Roma Rozenman

Roma Rozenman

My mother, Roma Barnes (maiden name Rozenman), was born March 15, 1930 in Demblin, Poland. This square includes a recent photo of her and a photo of her when she was in the Windermere hostel in 1945. The photo above Roma is of her mother. Roma's parents Chaya and Benjamin and brother Sevek perished at the Sobibor death camp. Roma was liberated in a labour camp in Czestochowa, Poland in January 1945.

While living in England as part of the program run by the Jewish Joint Distribution Committee (aka "The Boys"), Roma met and married Burton Barnes, who was serving in the U.S. Army. They divorced many years later. They had four children who all grew up in the U.S. The youngest Mark, of blessed memory, had Down’s Syndrome and died in 2011. The quilt includes photos of her beloved children and six grandchildren on the Trees of Life. The menorah represents her roots as well as her Jewish community and synagogue which have given her strength and a connection to her parents and her heritage. The photo on the table is of Roma's brave aunt Eva, Chaya's younger sister, who rescued the menorah and gave it to Roma after the war. Roma is forever grateful to have been a UK citizen after being stateless, and today she is very proud to be a U.S. citizen.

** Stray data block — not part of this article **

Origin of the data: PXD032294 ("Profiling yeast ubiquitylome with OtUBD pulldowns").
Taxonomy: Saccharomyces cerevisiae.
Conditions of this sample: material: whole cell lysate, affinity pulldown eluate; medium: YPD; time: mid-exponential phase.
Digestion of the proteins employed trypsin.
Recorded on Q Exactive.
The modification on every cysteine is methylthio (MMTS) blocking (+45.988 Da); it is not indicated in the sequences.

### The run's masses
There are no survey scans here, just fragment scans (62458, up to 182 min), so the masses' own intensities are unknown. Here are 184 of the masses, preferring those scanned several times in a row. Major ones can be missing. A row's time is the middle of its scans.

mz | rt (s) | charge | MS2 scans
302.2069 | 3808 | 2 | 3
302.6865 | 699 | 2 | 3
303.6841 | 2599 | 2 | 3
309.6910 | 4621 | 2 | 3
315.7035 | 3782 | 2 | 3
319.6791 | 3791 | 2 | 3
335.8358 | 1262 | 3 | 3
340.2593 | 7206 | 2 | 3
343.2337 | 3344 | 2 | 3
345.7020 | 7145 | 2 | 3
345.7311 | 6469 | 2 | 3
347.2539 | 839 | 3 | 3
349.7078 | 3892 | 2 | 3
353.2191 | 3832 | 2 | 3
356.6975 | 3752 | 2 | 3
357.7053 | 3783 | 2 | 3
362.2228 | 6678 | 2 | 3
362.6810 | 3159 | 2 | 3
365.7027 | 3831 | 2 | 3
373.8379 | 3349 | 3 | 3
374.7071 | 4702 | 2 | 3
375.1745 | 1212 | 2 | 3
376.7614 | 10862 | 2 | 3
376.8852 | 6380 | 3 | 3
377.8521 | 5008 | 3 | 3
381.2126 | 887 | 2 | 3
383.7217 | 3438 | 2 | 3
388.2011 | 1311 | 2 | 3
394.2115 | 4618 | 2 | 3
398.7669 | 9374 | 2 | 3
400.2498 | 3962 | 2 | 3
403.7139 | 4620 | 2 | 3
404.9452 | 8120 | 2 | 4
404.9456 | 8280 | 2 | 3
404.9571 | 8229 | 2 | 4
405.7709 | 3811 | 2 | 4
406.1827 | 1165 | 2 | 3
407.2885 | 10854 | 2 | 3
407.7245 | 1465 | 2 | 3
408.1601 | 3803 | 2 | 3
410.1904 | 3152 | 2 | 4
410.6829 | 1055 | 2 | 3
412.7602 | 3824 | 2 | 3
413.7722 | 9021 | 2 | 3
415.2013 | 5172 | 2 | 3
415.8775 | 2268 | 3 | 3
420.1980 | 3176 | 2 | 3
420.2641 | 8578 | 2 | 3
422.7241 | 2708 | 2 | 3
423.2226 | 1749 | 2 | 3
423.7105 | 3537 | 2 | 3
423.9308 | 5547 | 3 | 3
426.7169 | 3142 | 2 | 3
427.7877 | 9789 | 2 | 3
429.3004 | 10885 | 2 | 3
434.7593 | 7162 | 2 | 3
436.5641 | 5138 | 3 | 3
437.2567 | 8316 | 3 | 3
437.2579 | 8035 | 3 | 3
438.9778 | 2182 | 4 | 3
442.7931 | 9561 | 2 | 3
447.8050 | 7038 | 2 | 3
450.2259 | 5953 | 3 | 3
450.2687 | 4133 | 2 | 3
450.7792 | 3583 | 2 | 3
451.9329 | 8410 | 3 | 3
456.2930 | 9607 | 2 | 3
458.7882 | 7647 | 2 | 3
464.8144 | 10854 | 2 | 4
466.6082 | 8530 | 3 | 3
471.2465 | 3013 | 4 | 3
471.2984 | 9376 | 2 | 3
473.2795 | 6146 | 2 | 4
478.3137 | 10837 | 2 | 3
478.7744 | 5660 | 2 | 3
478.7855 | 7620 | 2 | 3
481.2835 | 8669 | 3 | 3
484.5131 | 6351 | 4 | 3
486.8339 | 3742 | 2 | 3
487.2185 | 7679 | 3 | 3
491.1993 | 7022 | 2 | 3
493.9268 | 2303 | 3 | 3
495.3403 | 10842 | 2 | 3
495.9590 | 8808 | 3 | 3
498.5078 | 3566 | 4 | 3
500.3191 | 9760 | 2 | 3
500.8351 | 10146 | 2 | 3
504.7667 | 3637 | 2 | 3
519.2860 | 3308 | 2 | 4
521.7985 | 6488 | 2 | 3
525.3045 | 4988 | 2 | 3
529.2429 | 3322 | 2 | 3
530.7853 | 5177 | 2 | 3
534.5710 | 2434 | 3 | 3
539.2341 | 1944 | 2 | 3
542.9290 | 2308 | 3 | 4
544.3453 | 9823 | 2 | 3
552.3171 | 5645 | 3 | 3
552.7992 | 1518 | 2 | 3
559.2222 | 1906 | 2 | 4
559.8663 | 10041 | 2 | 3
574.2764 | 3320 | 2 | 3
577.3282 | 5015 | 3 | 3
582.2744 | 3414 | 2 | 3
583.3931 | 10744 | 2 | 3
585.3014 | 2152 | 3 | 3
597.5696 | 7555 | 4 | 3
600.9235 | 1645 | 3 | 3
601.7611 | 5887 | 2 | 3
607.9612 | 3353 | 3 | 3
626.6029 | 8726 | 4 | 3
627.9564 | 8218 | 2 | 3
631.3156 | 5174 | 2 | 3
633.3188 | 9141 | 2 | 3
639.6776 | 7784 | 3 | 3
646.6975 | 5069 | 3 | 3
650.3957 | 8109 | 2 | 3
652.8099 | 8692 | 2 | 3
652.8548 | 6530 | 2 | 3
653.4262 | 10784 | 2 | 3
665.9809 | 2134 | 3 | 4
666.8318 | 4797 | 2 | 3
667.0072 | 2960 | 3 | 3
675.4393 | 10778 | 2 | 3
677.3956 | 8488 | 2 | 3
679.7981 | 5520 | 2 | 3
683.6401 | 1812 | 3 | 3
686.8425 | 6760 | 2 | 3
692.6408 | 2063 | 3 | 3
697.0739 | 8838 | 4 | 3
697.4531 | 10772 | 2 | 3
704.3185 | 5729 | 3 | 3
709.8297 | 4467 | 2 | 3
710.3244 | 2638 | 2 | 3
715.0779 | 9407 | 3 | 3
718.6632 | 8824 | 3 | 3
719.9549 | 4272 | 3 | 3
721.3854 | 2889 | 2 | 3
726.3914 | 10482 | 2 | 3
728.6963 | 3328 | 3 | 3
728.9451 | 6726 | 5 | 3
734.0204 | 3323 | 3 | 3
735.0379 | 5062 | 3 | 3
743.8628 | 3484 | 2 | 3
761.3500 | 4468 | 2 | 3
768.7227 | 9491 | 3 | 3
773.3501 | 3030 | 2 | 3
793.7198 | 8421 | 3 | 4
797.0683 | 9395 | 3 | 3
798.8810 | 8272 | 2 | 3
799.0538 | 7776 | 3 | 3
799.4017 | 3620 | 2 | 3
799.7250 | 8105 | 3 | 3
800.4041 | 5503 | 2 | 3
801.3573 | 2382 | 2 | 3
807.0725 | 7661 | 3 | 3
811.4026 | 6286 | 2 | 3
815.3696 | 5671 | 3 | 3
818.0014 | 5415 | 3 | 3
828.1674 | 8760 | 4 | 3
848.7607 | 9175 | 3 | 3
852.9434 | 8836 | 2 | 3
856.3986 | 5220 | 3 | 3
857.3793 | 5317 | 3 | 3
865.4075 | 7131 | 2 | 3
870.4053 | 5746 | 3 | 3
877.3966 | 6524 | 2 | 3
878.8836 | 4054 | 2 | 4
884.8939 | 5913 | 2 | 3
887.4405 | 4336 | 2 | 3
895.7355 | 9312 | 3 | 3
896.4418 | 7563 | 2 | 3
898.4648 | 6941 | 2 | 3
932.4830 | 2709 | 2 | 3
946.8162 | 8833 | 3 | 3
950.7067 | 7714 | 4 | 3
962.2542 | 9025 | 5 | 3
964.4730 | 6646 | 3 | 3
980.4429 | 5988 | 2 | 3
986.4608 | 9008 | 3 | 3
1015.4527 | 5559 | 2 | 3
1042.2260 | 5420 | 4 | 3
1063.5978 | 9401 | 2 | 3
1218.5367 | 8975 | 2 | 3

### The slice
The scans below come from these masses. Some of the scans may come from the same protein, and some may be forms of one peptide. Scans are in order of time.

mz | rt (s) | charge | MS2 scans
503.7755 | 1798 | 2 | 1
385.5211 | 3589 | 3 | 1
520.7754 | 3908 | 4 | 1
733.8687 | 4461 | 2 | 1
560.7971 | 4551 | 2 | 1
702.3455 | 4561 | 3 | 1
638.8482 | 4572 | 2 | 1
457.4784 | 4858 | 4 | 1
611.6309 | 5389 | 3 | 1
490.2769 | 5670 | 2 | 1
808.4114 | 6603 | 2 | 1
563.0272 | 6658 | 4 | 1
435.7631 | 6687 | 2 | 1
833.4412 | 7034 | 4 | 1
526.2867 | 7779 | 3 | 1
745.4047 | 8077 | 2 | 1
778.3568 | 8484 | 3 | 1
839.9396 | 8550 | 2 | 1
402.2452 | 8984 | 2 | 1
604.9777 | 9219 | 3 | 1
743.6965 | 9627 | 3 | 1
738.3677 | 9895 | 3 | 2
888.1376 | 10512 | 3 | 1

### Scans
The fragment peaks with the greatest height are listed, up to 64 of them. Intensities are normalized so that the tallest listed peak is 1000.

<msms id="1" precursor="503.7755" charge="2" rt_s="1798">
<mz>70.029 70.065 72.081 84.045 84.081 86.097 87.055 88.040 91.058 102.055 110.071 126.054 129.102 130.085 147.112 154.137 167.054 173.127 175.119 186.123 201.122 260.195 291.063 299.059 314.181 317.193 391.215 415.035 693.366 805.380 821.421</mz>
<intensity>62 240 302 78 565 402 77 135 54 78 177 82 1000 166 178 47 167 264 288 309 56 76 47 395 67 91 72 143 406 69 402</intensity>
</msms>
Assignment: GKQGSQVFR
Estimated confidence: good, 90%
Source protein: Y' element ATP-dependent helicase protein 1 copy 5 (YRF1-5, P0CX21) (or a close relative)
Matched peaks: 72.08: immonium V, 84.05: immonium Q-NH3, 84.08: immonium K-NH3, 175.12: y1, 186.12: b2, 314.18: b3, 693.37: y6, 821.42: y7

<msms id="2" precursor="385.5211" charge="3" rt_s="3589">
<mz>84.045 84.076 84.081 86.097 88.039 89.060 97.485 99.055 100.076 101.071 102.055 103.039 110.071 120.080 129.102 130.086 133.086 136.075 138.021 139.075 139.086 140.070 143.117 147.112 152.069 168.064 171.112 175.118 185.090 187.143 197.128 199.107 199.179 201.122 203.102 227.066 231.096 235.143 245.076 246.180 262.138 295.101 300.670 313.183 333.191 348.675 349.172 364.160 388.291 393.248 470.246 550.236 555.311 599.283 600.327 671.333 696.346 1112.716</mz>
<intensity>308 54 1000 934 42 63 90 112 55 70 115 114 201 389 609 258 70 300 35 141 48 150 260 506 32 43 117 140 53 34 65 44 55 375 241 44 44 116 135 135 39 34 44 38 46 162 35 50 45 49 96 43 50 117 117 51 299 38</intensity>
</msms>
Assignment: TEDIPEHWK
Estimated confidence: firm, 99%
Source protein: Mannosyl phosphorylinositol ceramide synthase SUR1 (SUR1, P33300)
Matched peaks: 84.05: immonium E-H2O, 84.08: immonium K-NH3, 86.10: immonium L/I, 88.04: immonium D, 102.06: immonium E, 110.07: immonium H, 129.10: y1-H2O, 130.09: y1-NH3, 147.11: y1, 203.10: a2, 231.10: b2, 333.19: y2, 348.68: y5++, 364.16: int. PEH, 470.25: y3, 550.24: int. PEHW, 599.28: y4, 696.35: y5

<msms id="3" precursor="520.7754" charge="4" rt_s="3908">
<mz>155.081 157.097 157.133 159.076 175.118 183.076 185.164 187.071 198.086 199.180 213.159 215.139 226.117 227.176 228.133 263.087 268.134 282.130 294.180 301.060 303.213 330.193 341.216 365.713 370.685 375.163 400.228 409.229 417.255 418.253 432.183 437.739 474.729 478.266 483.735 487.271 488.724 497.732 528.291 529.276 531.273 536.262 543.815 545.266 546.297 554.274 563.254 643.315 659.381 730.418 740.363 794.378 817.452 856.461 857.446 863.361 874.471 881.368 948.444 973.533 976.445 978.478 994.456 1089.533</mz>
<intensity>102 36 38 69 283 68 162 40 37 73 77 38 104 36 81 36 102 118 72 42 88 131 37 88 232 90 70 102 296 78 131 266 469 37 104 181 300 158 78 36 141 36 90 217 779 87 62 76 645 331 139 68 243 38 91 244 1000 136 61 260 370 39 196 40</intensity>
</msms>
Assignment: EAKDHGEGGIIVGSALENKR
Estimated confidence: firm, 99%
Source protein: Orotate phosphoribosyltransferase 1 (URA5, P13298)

Roma was a talented seamstress and gardener. She loved reading, traveling and listening to music. In her younger days she enjoyed bridge. The drawing of the flaming rose represents the loss of Roma's family's beauty. It is also a play on words since Roma's maiden name was Rozenman. Also included is a drawing I found in the Windermere hostel autograph booklet by one of "The Boys." I liked its whimsical feeling. I tried to include in the quilt what is most representative about Roma's life. Her family means everything to her. She enjoys many special memories of England and being part of The Boys. Her Windermere and Manchester hostel friends and teachers gave her unconditional love so she could get a new start on life. Her preschool training classes through the hostel programs gave her the experience to lovingly take care of and raise her own children as well as to become a cherished caregiver for children when she was older.

Helen Schwartz

Posted in the Memory Quilt.